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COMMENTARY

Bob McCarthy: A Conservative change

Robert J. McCarthy

Some hot tidbits for Western New York’s frozen political observers:

• Call it a “major minor” change in New York politics as state Conservative Chairman Mike Long announces his retirement after more than 30 years of leading New York’s top minor party.

Long, a straight shooter who is always accommodating to reporters, quietly exerted major influence in New York politics by “wagging the GOP dog” from his Brooklyn liquor store.

But now the party that often provides the winning edge in local and state elections (just ask former Gov. George Pataki) looks ahead. And Erie County Conservative Chairman Ralph Lorigo is emerging as a serious candidate to succeed Long.

“I’m in it, I’m going to pursue it, and I have a plan about how to approach it,” Lorigo says.

The local guy faces stiff opposition from Bronx Chairman Jerry Kassar, another state vice chairman and veteran Senate staffer whom many view as heir apparent. But Lorigo will now lobby all 53 members of the party’s Executive Committee for their Feb. 23 vote.

• New Assemblyman Pat Burke of South Buffalo said during his 2018 special and general election campaigns that abortion was a “frustrating” issue for him as a Catholic who supported the concept of Roe v. Wade.
A few days ago, Burke voted for the Reproductive Health Act that expands abortion rights in New York – including allowing late term abortions.

“How can we not be in line with what is already a constitutional guarantee?” he asked, adding that while he still “struggles” with allowing late term abortions, he joined the vast majority of his Democratic colleagues in favor of the new law.

“What if after 24 weeks a woman is diagnosed with cancer and needs chemotherapy?” he said. “If this is codification, I vote for it.”

Burke becomes the first assemblyman from the South Buffalo-based district to cast a pro-choice vote, though Brian Higgins acknowledged he had evolved from a pro-life stand in the latter part of his Assembly career before running for Congress.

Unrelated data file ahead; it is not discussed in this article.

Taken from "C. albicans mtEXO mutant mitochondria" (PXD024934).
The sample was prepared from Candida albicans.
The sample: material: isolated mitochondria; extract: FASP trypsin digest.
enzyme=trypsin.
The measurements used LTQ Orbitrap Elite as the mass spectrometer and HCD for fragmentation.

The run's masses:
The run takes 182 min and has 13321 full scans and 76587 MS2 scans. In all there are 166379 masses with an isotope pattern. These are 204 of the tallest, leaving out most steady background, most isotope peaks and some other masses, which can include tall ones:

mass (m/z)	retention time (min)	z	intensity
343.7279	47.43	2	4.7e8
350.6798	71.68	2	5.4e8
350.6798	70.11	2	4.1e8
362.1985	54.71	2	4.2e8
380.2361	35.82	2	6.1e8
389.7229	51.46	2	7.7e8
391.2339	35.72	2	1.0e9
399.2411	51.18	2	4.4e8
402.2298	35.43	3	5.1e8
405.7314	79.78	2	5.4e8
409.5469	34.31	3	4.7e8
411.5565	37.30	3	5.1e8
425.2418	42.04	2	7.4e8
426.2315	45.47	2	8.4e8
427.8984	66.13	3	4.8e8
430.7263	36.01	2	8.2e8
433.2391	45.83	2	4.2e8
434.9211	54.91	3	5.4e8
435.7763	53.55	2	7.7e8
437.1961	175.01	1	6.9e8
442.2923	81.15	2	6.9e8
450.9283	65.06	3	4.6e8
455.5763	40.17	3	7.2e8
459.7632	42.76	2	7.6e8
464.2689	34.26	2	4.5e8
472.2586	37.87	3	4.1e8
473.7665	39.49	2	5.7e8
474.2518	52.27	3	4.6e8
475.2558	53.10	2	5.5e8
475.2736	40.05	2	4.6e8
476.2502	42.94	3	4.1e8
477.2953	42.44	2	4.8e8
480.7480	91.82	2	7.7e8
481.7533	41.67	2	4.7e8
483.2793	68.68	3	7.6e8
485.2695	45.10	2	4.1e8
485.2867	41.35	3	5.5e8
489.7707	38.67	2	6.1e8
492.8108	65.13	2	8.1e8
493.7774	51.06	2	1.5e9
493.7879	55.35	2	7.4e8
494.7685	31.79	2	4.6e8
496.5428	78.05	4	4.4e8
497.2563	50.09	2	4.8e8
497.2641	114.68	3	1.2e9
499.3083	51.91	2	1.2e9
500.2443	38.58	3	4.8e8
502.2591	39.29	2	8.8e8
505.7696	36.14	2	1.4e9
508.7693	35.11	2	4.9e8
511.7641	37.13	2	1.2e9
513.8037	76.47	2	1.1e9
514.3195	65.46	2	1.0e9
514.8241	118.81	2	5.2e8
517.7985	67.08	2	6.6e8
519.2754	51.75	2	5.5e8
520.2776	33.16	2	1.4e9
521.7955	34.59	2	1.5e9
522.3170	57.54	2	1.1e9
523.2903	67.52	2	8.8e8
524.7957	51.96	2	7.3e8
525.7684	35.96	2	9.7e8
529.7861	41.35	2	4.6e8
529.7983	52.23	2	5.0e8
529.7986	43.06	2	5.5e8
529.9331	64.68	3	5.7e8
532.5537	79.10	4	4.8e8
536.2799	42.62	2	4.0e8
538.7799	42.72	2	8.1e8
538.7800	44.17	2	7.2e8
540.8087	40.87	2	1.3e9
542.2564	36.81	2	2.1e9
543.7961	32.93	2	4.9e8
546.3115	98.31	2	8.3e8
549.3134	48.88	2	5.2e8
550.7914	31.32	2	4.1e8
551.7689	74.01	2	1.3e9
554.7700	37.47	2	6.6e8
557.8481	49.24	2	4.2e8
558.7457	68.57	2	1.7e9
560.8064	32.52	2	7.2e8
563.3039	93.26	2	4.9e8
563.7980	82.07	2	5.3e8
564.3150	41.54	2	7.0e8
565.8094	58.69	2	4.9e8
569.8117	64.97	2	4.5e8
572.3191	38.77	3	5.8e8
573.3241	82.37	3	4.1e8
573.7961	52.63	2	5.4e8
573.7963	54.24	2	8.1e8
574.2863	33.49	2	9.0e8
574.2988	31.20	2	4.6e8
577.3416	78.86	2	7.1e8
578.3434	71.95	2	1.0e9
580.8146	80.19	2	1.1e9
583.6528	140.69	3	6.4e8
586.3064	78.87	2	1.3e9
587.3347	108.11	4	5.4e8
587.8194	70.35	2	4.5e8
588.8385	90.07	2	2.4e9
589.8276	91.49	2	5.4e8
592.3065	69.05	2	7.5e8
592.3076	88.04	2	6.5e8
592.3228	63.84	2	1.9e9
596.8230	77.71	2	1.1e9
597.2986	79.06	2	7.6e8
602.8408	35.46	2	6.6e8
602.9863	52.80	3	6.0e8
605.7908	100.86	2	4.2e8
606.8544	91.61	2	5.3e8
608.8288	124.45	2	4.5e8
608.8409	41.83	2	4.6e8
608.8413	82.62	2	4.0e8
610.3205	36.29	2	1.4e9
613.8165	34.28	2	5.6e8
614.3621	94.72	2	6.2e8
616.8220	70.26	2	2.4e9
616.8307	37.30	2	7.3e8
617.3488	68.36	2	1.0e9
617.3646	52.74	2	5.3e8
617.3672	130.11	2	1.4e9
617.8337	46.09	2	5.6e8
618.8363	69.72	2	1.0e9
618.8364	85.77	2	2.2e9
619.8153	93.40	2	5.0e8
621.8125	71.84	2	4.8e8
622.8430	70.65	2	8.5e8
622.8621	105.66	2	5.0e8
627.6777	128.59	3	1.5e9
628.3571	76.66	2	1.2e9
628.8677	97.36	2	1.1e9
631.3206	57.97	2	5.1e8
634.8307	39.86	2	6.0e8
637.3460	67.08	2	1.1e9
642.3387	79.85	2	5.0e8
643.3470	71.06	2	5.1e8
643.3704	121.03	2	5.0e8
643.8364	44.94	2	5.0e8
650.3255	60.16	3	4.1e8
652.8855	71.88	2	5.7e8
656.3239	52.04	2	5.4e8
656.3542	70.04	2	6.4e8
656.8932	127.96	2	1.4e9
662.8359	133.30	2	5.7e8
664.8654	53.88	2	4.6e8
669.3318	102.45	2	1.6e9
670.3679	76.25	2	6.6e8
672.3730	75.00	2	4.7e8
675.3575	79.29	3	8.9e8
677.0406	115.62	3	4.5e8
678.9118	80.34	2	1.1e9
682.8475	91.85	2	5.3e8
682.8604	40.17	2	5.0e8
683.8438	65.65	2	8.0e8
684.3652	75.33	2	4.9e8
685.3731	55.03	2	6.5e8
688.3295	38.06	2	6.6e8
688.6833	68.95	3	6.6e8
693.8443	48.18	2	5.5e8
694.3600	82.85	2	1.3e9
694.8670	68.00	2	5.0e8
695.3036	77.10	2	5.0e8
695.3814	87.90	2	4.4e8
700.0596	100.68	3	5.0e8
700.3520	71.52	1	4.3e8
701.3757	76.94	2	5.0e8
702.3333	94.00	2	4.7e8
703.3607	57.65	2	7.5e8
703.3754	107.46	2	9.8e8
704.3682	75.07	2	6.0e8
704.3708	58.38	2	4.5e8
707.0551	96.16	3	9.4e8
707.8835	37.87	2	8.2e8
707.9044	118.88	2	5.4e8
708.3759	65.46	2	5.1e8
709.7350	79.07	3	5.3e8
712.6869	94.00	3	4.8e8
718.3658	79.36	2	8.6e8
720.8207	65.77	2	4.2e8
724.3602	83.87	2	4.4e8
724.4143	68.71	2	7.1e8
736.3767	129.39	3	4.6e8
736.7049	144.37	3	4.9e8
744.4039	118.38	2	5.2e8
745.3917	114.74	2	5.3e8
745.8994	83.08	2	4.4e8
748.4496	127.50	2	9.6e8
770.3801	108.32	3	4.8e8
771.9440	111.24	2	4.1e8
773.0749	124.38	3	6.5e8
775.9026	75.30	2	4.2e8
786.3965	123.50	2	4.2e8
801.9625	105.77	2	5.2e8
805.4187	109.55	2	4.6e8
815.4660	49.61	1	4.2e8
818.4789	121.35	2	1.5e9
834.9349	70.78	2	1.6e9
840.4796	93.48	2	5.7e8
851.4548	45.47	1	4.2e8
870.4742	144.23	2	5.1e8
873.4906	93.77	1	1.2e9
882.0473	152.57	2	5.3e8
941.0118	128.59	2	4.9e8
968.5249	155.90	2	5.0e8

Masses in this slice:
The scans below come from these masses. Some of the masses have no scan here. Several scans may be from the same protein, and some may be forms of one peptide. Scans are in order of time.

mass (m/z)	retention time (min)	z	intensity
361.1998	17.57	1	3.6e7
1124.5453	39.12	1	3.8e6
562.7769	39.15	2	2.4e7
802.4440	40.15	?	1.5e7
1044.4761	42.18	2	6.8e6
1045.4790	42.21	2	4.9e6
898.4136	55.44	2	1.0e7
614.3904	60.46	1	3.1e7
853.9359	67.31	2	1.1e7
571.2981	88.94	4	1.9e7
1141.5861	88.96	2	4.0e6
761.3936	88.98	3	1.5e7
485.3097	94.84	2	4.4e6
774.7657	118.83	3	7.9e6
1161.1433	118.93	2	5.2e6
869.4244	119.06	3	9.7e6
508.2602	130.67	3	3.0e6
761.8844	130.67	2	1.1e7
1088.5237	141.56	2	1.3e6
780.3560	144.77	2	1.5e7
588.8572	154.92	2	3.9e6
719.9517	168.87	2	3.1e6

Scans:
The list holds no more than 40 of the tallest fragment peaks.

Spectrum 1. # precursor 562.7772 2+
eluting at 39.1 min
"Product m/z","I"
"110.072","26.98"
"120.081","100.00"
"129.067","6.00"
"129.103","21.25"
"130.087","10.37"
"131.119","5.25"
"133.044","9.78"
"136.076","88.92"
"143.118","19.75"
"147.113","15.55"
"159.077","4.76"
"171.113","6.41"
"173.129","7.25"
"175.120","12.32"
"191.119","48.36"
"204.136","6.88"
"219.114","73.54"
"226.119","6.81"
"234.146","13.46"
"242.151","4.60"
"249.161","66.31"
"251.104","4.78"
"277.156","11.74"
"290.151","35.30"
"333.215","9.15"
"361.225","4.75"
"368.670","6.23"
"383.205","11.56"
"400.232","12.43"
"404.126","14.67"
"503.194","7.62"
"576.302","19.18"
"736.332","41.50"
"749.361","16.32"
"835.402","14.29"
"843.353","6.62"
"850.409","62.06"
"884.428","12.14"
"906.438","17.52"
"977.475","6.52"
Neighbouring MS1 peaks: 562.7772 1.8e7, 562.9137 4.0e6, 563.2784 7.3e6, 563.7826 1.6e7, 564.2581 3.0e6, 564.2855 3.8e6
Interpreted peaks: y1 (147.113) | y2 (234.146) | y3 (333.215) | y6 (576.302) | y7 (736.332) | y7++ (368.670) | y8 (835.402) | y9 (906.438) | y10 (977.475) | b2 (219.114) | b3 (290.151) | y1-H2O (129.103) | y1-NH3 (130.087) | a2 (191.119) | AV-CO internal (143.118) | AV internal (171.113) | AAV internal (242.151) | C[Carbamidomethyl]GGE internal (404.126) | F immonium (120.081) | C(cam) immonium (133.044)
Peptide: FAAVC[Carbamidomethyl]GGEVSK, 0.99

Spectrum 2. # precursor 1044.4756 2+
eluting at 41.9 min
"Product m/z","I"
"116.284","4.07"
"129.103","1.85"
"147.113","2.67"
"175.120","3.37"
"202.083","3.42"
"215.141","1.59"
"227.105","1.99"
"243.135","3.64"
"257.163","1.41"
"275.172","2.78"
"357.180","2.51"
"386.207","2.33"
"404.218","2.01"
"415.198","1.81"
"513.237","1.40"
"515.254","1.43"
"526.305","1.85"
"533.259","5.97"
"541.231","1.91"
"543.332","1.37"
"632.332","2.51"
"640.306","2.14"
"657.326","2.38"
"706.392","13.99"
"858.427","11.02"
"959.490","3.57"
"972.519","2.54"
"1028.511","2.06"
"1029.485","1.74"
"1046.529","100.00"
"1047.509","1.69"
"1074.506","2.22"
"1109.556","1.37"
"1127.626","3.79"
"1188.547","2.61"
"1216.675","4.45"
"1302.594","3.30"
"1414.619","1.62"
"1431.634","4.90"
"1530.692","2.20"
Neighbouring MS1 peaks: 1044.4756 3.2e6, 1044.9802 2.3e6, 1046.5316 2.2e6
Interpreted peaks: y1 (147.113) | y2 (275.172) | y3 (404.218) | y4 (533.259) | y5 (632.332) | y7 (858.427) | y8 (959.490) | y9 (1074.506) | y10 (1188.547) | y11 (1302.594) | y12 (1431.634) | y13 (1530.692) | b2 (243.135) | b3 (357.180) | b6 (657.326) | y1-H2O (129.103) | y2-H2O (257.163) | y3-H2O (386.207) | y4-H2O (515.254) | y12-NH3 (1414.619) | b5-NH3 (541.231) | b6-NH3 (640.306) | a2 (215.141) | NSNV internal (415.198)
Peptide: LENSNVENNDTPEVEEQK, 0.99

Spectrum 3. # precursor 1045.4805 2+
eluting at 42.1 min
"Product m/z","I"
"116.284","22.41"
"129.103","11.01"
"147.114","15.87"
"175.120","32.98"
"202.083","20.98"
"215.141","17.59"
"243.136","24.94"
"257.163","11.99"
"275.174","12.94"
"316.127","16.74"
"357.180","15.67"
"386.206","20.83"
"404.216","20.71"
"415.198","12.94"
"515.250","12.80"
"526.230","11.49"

• Republican Sen. Rob Ortt of North Tonawanda has compiled the Conservative Party’s second highest rating in the State Legislature, with an 85 percent score. If Ortt ever pursues a congressional candidacy should a vacancy occur in the 27th District now represented by Chris Collins, it’s a sure bet the Conservative rating will get special emphasis in such deep red turf.

• A local group committed to electing more women to office is urging the Common Council to appoint either Vanessa Glushefski or Barbara Miller-Williams to the Buffalo comptroller vacancy stemming from the resignation of Mark Schroeder.

But Diana Cihak of WomenElect says her organization’s effort to recruit female candidates for the all-male Council is producing little interest. She cited low pay and the need for immediate campaigning under the state’s new political calendar as factors.

“There might be one woman, but I wish there were a lot more,” Cihak said. “It’s not for a lack of trying.”

• Legislator Lynne Dixon is showing up at the Saturday gathering of pols at Christe’s Restaurant in West Seneca, and not because she likes their pancakes. The weekly breakfast founded by the late Conservative honcho Billy Delmont serves as a venue to see and be seen for aspiring candidates.

If State Sen. Chris Jacobs declines a GOP challenge against County Executive Mark Poloncarz this year, Dixon could emerge as Republican answer, though others such as Legislator Ed Rath also remain in the hunt.

• But questions surround the ability of Dixon, a member of the Independence Party, to raise the $1 million needed to wage a viable countywide effort. Come to think of it, the $445,000 Poloncarz reported last month hardly raises eyebrows, either.

• Fifty years ago this week, The Buffalo Evening News reported the State Legislature planned to shift Primary Day from June to September. The Legislature voted a few days ago to shift the primary form September to June. When will those people get their act together?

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